There were several reasons the Detroit Tigers failed to repeat as world champions in 1985:
- The bench, which had an incredible season in ’84, basically collapsed, contributing to a 100-run drop in offense
- Injuries and ineffectiveness in the bullpen cost the team greatly – they lost 13 more one-run games than the previous year
- Production at third base dropped with the trade of Howard Johnson to the Mets
But there was another key reason the Tigers failed to win their division and defend their pennant: Alan Trammell suffered a serious injury to his shoulder that hampered his play most of the year. Though the All-Star shortstop bravely tried to play through the pain (like Miguel Cabrera in the last few months of the ’13 season), Trammell was not himself. He batted almost 50 points below his mark in ’84, and most importantly, the injury, which was to his right (throwing shoulder) altered Tram’s play in the field and drastically reduced his ability to drive the ball at the plate. In ’84, Trammell had 53 extra-base hits and a .468 slugging percentage; in ’85 he had 42 XBH and a .380 slugging percentage. Seeing as he was hitting second in the lineup behind Lou Whitaker, and in front of Kirk Gibson and Lance Parrish (all of whom had equal or better seasons that they did in ’84), it was a blow to the Bengal offense. Detroit limped to a 84-77 record, winning 20 fewer games than in 1984, finishing in third.
For Trammell, it was more than just a team disappointment – it cast a cloud over the future of his career. As a middle infielder he needed a strong throwing shoulder, and as one of baseball’s best-hitting shortstops, he was expected to get on base and drive in runs too. he had already hit over .300 three times in his eight-year career and his power was increasing. But the shoulder injury, which occurred in late June, threw Trammell into uncertainty.
“With the shoulder injury, I know [Trammell] was worried about his play,” manager Sparky Anderson said. Though the Tigers never placed Trammell on the disabled list in ’85, he missed 10-12 games in the middle of the summer, and even when he returned he wasn’t himself. He hit .275 in the first half of the season, but only .239 with very little power in the second half. Detroit was just 3 1/2 games behind the Blue Jays at the All-Star break, but 15 games into the second half, they were floundering, 10 games out.
The Tigers and Trammell never got back to the World Series again, but the shortstop had a watershed season in 1986, overcoming the shoulder problems. For Trammell, there was no surgery, but he did mend with rest during the off-season, and he also learned to play with a shoulder that would never be as strong as it once had been. It was an adjustment, but one Trammell was able to make.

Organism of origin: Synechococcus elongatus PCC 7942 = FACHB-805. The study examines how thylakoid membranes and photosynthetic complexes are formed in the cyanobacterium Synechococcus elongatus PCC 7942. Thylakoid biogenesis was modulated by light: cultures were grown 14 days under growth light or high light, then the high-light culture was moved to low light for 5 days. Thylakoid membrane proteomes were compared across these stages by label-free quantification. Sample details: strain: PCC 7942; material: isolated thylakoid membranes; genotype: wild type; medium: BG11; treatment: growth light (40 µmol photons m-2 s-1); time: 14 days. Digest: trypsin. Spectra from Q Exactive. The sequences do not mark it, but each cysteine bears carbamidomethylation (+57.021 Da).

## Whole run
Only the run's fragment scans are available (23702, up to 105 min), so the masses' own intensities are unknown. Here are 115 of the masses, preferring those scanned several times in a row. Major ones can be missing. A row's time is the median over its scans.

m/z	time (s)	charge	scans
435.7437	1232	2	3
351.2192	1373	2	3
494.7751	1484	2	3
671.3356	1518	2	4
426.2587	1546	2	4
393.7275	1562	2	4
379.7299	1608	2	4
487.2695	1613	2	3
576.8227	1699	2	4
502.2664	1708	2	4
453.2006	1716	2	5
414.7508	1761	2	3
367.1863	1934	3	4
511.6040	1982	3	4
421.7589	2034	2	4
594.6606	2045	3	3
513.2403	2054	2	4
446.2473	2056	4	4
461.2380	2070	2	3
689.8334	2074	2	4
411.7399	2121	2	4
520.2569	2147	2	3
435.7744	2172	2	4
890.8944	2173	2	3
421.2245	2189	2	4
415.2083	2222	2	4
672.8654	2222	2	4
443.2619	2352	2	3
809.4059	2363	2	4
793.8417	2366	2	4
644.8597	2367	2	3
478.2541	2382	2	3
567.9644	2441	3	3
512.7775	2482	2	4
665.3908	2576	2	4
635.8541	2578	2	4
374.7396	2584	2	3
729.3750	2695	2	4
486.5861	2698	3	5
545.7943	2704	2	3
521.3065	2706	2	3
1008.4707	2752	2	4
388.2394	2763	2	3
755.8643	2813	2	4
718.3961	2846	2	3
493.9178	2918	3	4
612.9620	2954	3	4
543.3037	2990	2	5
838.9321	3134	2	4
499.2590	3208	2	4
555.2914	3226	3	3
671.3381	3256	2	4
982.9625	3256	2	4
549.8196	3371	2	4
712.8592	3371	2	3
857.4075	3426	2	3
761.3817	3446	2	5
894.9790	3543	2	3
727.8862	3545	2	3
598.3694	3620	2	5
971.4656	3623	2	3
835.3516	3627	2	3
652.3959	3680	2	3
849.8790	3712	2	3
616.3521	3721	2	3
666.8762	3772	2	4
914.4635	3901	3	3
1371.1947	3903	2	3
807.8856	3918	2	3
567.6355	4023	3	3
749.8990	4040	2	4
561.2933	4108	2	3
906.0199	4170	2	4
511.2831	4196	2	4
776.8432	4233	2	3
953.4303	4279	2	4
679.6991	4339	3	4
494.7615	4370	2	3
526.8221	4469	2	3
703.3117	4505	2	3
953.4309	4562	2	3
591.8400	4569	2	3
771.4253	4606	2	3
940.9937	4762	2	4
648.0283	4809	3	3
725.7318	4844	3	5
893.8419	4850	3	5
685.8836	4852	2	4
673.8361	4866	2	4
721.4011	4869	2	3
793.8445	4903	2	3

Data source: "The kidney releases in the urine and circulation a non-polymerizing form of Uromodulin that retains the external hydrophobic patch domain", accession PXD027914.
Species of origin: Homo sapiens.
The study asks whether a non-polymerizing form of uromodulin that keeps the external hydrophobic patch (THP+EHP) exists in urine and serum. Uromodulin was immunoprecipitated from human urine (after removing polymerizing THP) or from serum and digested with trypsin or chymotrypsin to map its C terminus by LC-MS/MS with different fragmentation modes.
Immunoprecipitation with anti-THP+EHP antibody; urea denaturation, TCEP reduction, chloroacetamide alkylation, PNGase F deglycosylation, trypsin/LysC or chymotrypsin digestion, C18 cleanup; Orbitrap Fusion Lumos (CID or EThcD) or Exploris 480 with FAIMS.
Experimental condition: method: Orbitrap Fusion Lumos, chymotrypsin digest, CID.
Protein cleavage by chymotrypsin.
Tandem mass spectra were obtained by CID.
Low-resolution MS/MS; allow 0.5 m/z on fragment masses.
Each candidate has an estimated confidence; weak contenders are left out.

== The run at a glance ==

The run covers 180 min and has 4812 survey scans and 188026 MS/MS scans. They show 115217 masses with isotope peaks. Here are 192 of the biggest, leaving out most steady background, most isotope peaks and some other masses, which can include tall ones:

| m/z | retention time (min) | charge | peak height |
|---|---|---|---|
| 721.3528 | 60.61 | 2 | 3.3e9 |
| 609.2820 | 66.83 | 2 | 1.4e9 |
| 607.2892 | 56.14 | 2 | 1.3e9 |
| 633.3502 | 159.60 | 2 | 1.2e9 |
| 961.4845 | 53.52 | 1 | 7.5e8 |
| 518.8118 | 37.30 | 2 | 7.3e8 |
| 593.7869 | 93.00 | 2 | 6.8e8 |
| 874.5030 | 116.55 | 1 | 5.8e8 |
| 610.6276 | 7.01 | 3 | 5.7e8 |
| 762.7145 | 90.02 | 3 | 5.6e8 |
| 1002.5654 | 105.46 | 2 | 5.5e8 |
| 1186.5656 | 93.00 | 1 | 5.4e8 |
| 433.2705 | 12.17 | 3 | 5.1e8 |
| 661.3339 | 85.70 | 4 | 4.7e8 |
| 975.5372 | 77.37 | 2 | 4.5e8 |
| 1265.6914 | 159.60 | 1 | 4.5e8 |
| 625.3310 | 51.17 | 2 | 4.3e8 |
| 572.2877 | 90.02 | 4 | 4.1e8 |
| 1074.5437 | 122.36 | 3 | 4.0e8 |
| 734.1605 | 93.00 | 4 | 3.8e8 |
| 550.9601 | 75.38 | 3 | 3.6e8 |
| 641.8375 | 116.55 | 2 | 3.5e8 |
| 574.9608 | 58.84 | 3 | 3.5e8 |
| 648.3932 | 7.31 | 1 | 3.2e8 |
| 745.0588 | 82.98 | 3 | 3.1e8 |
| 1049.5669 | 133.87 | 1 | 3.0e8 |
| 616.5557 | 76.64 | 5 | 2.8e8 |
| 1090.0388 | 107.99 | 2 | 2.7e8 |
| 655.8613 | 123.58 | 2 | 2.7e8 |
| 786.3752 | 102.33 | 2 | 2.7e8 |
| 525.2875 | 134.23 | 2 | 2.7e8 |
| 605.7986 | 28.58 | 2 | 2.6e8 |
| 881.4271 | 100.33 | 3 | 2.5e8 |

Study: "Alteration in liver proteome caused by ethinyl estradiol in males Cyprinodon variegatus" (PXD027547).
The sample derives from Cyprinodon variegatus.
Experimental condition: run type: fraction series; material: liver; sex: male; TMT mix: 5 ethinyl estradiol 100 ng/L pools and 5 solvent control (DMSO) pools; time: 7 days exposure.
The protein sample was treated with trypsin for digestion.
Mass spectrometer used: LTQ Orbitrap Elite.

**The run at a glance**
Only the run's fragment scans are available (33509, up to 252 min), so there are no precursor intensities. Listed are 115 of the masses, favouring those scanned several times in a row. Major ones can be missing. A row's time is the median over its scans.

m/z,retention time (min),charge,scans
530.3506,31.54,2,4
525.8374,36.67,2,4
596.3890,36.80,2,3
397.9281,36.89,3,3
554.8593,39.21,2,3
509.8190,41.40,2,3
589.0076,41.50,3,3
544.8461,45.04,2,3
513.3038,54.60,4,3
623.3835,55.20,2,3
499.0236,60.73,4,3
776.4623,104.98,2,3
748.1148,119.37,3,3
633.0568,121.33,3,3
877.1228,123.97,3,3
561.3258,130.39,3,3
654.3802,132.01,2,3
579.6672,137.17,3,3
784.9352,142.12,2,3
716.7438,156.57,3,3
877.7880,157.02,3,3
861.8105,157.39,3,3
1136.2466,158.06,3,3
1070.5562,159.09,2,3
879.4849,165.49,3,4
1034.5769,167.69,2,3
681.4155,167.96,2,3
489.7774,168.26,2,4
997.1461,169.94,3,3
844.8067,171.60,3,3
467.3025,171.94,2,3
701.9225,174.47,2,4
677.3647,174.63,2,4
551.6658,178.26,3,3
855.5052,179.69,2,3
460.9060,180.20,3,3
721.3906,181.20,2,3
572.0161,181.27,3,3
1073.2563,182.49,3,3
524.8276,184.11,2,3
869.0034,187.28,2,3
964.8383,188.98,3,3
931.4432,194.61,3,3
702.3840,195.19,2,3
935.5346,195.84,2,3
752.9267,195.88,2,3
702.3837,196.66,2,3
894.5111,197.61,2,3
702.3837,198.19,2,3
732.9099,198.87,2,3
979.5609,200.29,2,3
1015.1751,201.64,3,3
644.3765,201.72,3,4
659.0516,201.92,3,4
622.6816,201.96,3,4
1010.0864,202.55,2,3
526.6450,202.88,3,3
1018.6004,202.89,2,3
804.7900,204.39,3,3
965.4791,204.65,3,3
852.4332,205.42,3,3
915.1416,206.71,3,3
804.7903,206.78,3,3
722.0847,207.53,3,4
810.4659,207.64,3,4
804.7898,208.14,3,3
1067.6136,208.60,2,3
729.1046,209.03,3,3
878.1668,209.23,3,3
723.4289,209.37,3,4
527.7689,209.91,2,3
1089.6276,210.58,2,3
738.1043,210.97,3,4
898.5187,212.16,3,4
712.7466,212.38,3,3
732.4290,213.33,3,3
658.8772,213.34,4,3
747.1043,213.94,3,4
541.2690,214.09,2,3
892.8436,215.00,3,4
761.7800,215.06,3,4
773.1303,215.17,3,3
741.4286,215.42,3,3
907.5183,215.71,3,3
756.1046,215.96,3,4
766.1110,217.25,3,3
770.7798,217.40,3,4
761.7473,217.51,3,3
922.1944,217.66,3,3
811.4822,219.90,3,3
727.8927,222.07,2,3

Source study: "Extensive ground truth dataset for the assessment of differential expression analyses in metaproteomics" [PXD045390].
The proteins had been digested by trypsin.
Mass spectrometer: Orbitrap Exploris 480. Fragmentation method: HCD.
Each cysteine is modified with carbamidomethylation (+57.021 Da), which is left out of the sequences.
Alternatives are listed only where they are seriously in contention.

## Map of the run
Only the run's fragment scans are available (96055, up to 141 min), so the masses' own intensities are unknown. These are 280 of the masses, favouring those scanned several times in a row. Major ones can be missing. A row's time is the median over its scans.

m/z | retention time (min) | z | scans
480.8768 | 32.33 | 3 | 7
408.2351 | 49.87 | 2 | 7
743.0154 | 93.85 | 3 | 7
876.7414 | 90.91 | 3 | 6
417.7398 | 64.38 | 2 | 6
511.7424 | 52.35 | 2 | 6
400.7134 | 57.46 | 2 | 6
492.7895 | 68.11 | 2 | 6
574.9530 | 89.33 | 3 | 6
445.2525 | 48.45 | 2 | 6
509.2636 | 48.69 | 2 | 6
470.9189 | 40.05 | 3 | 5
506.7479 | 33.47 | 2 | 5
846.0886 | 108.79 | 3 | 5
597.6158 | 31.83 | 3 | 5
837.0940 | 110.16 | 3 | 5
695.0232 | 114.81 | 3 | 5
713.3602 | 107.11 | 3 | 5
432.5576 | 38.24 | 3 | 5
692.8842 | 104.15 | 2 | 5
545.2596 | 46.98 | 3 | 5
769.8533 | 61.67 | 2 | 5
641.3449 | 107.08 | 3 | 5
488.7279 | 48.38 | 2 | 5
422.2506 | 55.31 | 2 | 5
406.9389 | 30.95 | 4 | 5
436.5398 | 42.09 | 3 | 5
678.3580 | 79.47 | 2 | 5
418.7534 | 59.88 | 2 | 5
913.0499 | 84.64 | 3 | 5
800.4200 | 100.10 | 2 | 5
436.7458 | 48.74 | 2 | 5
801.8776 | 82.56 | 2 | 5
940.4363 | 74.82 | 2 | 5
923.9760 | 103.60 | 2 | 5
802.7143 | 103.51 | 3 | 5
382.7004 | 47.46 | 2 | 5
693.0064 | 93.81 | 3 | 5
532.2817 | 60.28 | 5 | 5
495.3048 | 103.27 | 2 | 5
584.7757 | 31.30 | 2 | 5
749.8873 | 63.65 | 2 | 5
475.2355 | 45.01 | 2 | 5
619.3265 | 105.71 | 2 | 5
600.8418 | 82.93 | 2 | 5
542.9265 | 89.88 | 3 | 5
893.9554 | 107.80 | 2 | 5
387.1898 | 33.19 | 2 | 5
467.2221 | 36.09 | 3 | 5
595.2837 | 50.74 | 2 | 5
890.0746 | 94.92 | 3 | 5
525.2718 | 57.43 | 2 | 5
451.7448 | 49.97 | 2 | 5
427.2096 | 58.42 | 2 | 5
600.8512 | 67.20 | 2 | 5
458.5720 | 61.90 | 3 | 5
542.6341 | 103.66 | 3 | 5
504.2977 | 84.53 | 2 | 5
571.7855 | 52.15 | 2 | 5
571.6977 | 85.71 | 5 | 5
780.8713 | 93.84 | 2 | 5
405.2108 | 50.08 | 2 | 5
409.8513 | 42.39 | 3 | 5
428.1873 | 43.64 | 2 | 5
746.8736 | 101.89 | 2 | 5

“My defense is what got me to the majors,” Trammell told The Sporting News years later. “A lot of people back then [when he debuted in ’77] thought I’d be all field and no hit, or very little hit.” Ironically, the shoulder injury helped Trammell focus mentally on the offensive part of his game even more. In the field he would use good positioning to offset the weaker wing, but at the plate he was pain free in 1986, though it took some time for him to get going (he hit .259 in the first half in ’86 and .298 with 14 homers in the second half). Trammell hit a career high 21 homers that season and drove in 75 runs, his highest total yet.
His revival at the plate rolled into ’87 when he had an amazing season, one of the best ever by a shortstop. Trammell hit .333 in April, .330 in May, and .376 in June. In September/October as the Tigers were battling Toronto for the division lead, he was a beast – batting .417 with seven homers and 20 RBI in 33 games. His slugging percentage over the last five weeks of the ’87 was .677 and he posted an on-base percentage of .490. Batting cleanup after the loss of Lance Parrish to free agency, Trammell’s efforts (.343 with 28 homers and 114 RBI) led the Tigers overtaking the Jays in dramatic fashion in the final weekend of the season. Somehow, the baseball writers voted George Bell the MVP in one of the stupidest decisions in award history, but it didn’t matter.
“I’ve never seen a player who pushes himself to reach higher plateaus than he does,” teammate Darrell Evans observed, “as far as I’m concerned, he was the American League’s MVP.”
Predictably, Sparky sang his praises: “There isn’t anything he can’t do on a baseball field. When you’re talking about today’s best players, he has to be included.”
From that point on, Trammell was included: as one of the 2-3 best shortstops in baseball; as one of the better middle of the lineup hitters in the game; and as one of the league’s best overall players. He was an All-Star in ’87, ’88, and ’90, when he hit over .300 with good power every season. After an injury that might have ended another player’s career, Trammell played 11 more seasons, won three Silver Slugger Awards, and got MVP votes in three different seasons. He ended up playing 20 years, all in a Detroit Tigers’ uniform, earning his place as the best shortstop in franchise history. He and Lou Whitaker set a record for most games played together as teammates. Trammell became just the second player to spend his entire career with Detroit and play at least two decades (the other is Al Kaline). If Kaline earned the nickname “Mr. Tiger,” then Trammell was surely “Kid Tiger.”
The arc of Alan Trammell’s career wasn’t just about tremendous natural ability and dramatic moments, it was also one of overcoming adversity and making adjustments for himself and for the team.